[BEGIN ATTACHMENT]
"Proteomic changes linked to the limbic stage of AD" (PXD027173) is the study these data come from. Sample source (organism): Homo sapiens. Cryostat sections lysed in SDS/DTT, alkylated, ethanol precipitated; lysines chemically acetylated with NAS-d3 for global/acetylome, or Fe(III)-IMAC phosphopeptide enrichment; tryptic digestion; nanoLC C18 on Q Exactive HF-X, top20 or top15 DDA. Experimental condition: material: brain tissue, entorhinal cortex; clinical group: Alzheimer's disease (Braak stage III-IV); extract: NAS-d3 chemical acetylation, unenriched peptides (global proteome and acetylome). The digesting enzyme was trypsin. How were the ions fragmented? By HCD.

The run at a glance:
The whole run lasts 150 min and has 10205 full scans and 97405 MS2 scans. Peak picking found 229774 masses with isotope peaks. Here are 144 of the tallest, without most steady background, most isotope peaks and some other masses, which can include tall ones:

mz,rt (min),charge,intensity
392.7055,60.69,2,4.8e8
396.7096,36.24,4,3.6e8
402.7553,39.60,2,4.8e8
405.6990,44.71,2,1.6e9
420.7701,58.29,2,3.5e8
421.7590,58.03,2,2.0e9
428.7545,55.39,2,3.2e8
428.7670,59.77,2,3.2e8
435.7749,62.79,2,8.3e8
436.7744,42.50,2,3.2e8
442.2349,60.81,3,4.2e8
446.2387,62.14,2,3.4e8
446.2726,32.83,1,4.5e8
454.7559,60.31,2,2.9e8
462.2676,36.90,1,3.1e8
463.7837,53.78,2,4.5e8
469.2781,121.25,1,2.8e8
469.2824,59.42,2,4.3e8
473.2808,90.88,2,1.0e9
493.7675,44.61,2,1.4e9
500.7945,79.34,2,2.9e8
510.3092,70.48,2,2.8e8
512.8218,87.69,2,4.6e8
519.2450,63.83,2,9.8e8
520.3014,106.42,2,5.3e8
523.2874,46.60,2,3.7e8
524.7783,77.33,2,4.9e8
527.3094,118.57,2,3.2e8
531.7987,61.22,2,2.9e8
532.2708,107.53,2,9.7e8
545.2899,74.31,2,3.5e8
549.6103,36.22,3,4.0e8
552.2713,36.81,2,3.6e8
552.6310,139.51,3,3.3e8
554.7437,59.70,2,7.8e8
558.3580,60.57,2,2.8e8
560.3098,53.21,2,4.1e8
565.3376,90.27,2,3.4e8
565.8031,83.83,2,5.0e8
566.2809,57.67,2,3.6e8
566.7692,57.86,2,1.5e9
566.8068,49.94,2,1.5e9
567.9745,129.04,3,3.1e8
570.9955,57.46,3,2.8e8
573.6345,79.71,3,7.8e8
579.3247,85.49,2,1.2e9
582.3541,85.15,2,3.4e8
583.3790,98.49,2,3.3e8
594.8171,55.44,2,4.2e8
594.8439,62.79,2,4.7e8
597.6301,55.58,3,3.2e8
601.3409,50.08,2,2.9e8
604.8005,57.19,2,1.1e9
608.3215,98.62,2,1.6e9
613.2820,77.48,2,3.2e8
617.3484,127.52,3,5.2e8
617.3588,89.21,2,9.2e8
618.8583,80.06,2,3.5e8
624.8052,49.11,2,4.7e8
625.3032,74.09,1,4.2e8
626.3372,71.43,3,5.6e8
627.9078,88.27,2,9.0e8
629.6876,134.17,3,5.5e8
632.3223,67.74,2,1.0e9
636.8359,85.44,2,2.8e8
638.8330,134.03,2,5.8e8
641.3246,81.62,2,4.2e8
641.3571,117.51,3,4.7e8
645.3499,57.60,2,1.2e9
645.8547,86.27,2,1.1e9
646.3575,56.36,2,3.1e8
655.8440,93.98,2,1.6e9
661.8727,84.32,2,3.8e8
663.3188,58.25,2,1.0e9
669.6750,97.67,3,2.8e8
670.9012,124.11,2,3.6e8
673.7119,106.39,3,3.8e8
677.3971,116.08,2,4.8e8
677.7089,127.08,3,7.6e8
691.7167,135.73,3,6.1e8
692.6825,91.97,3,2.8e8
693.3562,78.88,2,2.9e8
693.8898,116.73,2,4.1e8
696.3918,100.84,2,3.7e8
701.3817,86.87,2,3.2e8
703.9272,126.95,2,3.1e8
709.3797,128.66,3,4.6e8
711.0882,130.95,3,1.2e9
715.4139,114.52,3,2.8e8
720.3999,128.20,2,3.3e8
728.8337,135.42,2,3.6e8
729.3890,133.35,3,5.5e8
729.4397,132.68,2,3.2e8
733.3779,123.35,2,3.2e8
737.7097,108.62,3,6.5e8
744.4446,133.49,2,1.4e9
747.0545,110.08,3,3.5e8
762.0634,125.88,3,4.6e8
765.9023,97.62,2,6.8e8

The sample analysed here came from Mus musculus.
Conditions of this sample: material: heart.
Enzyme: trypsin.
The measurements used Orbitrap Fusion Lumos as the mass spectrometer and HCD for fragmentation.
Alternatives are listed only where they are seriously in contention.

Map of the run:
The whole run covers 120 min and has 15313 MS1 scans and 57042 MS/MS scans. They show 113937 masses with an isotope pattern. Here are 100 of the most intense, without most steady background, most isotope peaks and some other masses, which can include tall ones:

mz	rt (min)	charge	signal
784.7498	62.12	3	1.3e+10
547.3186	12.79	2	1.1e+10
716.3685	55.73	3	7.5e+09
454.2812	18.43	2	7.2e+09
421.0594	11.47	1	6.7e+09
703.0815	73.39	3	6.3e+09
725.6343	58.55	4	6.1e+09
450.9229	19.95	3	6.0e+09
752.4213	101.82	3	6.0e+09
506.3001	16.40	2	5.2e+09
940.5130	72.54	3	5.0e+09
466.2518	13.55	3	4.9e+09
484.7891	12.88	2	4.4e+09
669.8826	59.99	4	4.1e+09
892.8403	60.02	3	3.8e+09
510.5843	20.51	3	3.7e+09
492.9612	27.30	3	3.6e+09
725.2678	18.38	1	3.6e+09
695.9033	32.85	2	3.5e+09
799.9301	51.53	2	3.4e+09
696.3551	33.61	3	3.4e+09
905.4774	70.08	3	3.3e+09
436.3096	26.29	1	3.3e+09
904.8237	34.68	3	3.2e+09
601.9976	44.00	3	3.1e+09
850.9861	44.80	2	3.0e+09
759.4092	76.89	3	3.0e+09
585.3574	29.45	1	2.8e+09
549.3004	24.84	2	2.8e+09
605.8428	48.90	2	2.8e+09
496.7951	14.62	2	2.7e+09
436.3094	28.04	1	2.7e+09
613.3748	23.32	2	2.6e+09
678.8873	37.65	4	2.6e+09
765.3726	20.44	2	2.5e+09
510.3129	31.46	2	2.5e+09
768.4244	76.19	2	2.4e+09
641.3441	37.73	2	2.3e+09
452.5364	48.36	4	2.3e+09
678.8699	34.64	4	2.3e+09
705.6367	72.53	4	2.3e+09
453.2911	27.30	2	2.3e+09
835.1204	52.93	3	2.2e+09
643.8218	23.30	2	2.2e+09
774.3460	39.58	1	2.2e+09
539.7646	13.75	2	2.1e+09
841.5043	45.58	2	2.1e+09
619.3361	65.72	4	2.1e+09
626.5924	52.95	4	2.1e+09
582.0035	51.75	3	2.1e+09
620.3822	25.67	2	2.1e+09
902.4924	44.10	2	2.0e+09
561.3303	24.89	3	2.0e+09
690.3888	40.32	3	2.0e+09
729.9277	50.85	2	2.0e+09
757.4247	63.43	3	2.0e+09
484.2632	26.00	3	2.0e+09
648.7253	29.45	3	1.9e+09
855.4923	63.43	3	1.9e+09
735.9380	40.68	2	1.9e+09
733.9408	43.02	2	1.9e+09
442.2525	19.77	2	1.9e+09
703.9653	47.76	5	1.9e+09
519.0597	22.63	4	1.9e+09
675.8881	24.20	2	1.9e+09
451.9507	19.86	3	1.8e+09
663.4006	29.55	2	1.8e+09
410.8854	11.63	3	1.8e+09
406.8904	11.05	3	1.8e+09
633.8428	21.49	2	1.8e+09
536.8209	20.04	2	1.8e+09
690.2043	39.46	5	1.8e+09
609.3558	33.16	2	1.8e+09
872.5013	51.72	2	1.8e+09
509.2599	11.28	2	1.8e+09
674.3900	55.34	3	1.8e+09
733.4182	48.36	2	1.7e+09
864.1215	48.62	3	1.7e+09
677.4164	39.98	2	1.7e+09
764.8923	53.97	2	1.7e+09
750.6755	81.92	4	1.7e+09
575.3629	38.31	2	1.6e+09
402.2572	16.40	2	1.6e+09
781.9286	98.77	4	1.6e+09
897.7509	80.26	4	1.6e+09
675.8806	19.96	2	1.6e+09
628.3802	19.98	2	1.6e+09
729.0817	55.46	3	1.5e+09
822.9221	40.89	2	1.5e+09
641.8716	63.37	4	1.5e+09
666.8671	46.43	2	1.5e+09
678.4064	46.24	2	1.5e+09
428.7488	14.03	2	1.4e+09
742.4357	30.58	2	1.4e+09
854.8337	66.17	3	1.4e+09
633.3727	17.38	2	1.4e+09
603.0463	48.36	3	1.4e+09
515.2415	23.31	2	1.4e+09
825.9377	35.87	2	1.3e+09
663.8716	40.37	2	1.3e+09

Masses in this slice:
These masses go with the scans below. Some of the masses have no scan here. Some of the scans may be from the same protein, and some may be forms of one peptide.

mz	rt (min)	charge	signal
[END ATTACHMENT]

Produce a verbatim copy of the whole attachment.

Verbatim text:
"Proteomic changes linked to the limbic stage of AD" (PXD027173) is the study these data come from. Sample source (organism): Homo sapiens. Cryostat sections lysed in SDS/DTT, alkylated, ethanol precipitated; lysines chemically acetylated with NAS-d3 for global/acetylome, or Fe(III)-IMAC phosphopeptide enrichment; tryptic digestion; nanoLC C18 on Q Exactive HF-X, top20 or top15 DDA. Experimental condition: material: brain tissue, entorhinal cortex; clinical group: Alzheimer's disease (Braak stage III-IV); extract: NAS-d3 chemical acetylation, unenriched peptides (global proteome and acetylome). The digesting enzyme was trypsin. How were the ions fragmented? By HCD.

The run at a glance:
The whole run lasts 150 min and has 10205 full scans and 97405 MS2 scans. Peak picking found 229774 masses with isotope peaks. Here are 144 of the tallest, without most steady background, most isotope peaks and some other masses, which can include tall ones:

mz,rt (min),charge,intensity
392.7055,60.69,2,4.8e8
396.7096,36.24,4,3.6e8
402.7553,39.60,2,4.8e8
405.6990,44.71,2,1.6e9
420.7701,58.29,2,3.5e8
421.7590,58.03,2,2.0e9
428.7545,55.39,2,3.2e8
428.7670,59.77,2,3.2e8
435.7749,62.79,2,8.3e8
436.7744,42.50,2,3.2e8
442.2349,60.81,3,4.2e8
446.2387,62.14,2,3.4e8
446.2726,32.83,1,4.5e8
454.7559,60.31,2,2.9e8
462.2676,36.90,1,3.1e8
463.7837,53.78,2,4.5e8
469.2781,121.25,1,2.8e8
469.2824,59.42,2,4.3e8
473.2808,90.88,2,1.0e9
493.7675,44.61,2,1.4e9
500.7945,79.34,2,2.9e8
510.3092,70.48,2,2.8e8
512.8218,87.69,2,4.6e8
519.2450,63.83,2,9.8e8
520.3014,106.42,2,5.3e8
523.2874,46.60,2,3.7e8
524.7783,77.33,2,4.9e8
527.3094,118.57,2,3.2e8
531.7987,61.22,2,2.9e8
532.2708,107.53,2,9.7e8
545.2899,74.31,2,3.5e8
549.6103,36.22,3,4.0e8
552.2713,36.81,2,3.6e8
552.6310,139.51,3,3.3e8
554.7437,59.70,2,7.8e8
558.3580,60.57,2,2.8e8
560.3098,53.21,2,4.1e8
565.3376,90.27,2,3.4e8
565.8031,83.83,2,5.0e8
566.2809,57.67,2,3.6e8
566.7692,57.86,2,1.5e9
566.8068,49.94,2,1.5e9
567.9745,129.04,3,3.1e8
570.9955,57.46,3,2.8e8
573.6345,79.71,3,7.8e8
579.3247,85.49,2,1.2e9
582.3541,85.15,2,3.4e8
583.3790,98.49,2,3.3e8
594.8171,55.44,2,4.2e8
594.8439,62.79,2,4.7e8
597.6301,55.58,3,3.2e8
601.3409,50.08,2,2.9e8
604.8005,57.19,2,1.1e9
608.3215,98.62,2,1.6e9
613.2820,77.48,2,3.2e8
617.3484,127.52,3,5.2e8
617.3588,89.21,2,9.2e8
618.8583,80.06,2,3.5e8
624.8052,49.11,2,4.7e8
625.3032,74.09,1,4.2e8
626.3372,71.43,3,5.6e8
627.9078,88.27,2,9.0e8
629.6876,134.17,3,5.5e8
632.3223,67.74,2,1.0e9
636.8359,85.44,2,2.8e8
638.8330,134.03,2,5.8e8
641.3246,81.62,2,4.2e8
641.3571,117.51,3,4.7e8
645.3499,57.60,2,1.2e9
645.8547,86.27,2,1.1e9
646.3575,56.36,2,3.1e8
655.8440,93.98,2,1.6e9
661.8727,84.32,2,3.8e8
663.3188,58.25,2,1.0e9
669.6750,97.67,3,2.8e8
670.9012,124.11,2,3.6e8
673.7119,106.39,3,3.8e8
677.3971,116.08,2,4.8e8
677.7089,127.08,3,7.6e8
691.7167,135.73,3,6.1e8
692.6825,91.97,3,2.8e8
693.3562,78.88,2,2.9e8
693.8898,116.73,2,4.1e8
696.3918,100.84,2,3.7e8
701.3817,86.87,2,3.2e8
703.9272,126.95,2,3.1e8
709.3797,128.66,3,4.6e8
711.0882,130.95,3,1.2e9
715.4139,114.52,3,2.8e8
720.3999,128.20,2,3.3e8
728.8337,135.42,2,3.6e8
729.3890,133.35,3,5.5e8
729.4397,132.68,2,3.2e8
733.3779,123.35,2,3.2e8
737.7097,108.62,3,6.5e8
744.4446,133.49,2,1.4e9
747.0545,110.08,3,3.5e8
762.0634,125.88,3,4.6e8
765.9023,97.62,2,6.8e8

The sample analysed here came from Mus musculus.
Conditions of this sample: material: heart.
Enzyme: trypsin.
The measurements used Orbitrap Fusion Lumos as the mass spectrometer and HCD for fragmentation.
Alternatives are listed only where they are seriously in contention.

Map of the run:
The whole run covers 120 min and has 15313 MS1 scans and 57042 MS/MS scans. They show 113937 masses with an isotope pattern. Here are 100 of the most intense, without most steady background, most isotope peaks and some other masses, which can include tall ones:

mz	rt (min)	charge	signal
784.7498	62.12	3	1.3e+10
547.3186	12.79	2	1.1e+10
716.3685	55.73	3	7.5e+09
454.2812	18.43	2	7.2e+09
421.0594	11.47	1	6.7e+09
703.0815	73.39	3	6.3e+09
725.6343	58.55	4	6.1e+09
450.9229	19.95	3	6.0e+09
752.4213	101.82	3	6.0e+09
506.3001	16.40	2	5.2e+09
940.5130	72.54	3	5.0e+09
466.2518	13.55	3	4.9e+09
484.7891	12.88	2	4.4e+09
669.8826	59.99	4	4.1e+09
892.8403	60.02	3	3.8e+09
510.5843	20.51	3	3.7e+09
492.9612	27.30	3	3.6e+09
725.2678	18.38	1	3.6e+09
695.9033	32.85	2	3.5e+09
799.9301	51.53	2	3.4e+09
696.3551	33.61	3	3.4e+09
905.4774	70.08	3	3.3e+09
436.3096	26.29	1	3.3e+09
904.8237	34.68	3	3.2e+09
601.9976	44.00	3	3.1e+09
850.9861	44.80	2	3.0e+09
759.4092	76.89	3	3.0e+09
585.3574	29.45	1	2.8e+09
549.3004	24.84	2	2.8e+09
605.8428	48.90	2	2.8e+09
496.7951	14.62	2	2.7e+09
436.3094	28.04	1	2.7e+09
613.3748	23.32	2	2.6e+09
678.8873	37.65	4	2.6e+09
765.3726	20.44	2	2.5e+09
510.3129	31.46	2	2.5e+09
768.4244	76.19	2	2.4e+09
641.3441	37.73	2	2.3e+09
452.5364	48.36	4	2.3e+09
678.8699	34.64	4	2.3e+09
705.6367	72.53	4	2.3e+09
453.2911	27.30	2	2.3e+09
835.1204	52.93	3	2.2e+09
643.8218	23.30	2	2.2e+09
774.3460	39.58	1	2.2e+09
539.7646	13.75	2	2.1e+09
841.5043	45.58	2	2.1e+09
619.3361	65.72	4	2.1e+09
626.5924	52.95	4	2.1e+09
582.0035	51.75	3	2.1e+09
620.3822	25.67	2	2.1e+09
902.4924	44.10	2	2.0e+09
561.3303	24.89	3	2.0e+09
690.3888	40.32	3	2.0e+09
729.9277	50.85	2	2.0e+09
757.4247	63.43	3	2.0e+09
484.2632	26.00	3	2.0e+09
648.7253	29.45	3	1.9e+09
855.4923	63.43	3	1.9e+09
735.9380	40.68	2	1.9e+09
733.9408	43.02	2	1.9e+09
442.2525	19.77	2	1.9e+09
703.9653	47.76	5	1.9e+09
519.0597	22.63	4	1.9e+09
675.8881	24.20	2	1.9e+09
451.9507	19.86	3	1.8e+09
663.4006	29.55	2	1.8e+09
410.8854	11.63	3	1.8e+09
406.8904	11.05	3	1.8e+09
633.8428	21.49	2	1.8e+09
536.8209	20.04	2	1.8e+09
690.2043	39.46	5	1.8e+09
609.3558	33.16	2	1.8e+09
872.5013	51.72	2	1.8e+09
509.2599	11.28	2	1.8e+09
674.3900	55.34	3	1.8e+09
733.4182	48.36	2	1.7e+09
864.1215	48.62	3	1.7e+09
677.4164	39.98	2	1.7e+09
764.8923	53.97	2	1.7e+09
750.6755	81.92	4	1.7e+09
575.3629	38.31	2	1.6e+09
402.2572	16.40	2	1.6e+09
781.9286	98.77	4	1.6e+09
897.7509	80.26	4	1.6e+09
675.8806	19.96	2	1.6e+09
628.3802	19.98	2	1.6e+09
729.0817	55.46	3	1.5e+09
822.9221	40.89	2	1.5e+09
641.8716	63.37	4	1.5e+09
666.8671	46.43	2	1.5e+09
678.4064	46.24	2	1.5e+09
428.7488	14.03	2	1.4e+09
742.4357	30.58	2	1.4e+09
854.8337	66.17	3	1.4e+09
633.3727	17.38	2	1.4e+09
603.0463	48.36	3	1.4e+09
515.2415	23.31	2	1.4e+09
825.9377	35.87	2	1.3e+09
663.8716	40.37	2	1.3e+09

Masses in this slice:
These masses go with the scans below. Some of the masses have no scan here. Some of the scans may be from the same protein, and some may be forms of one peptide.

mz	rt (min)	charge	signal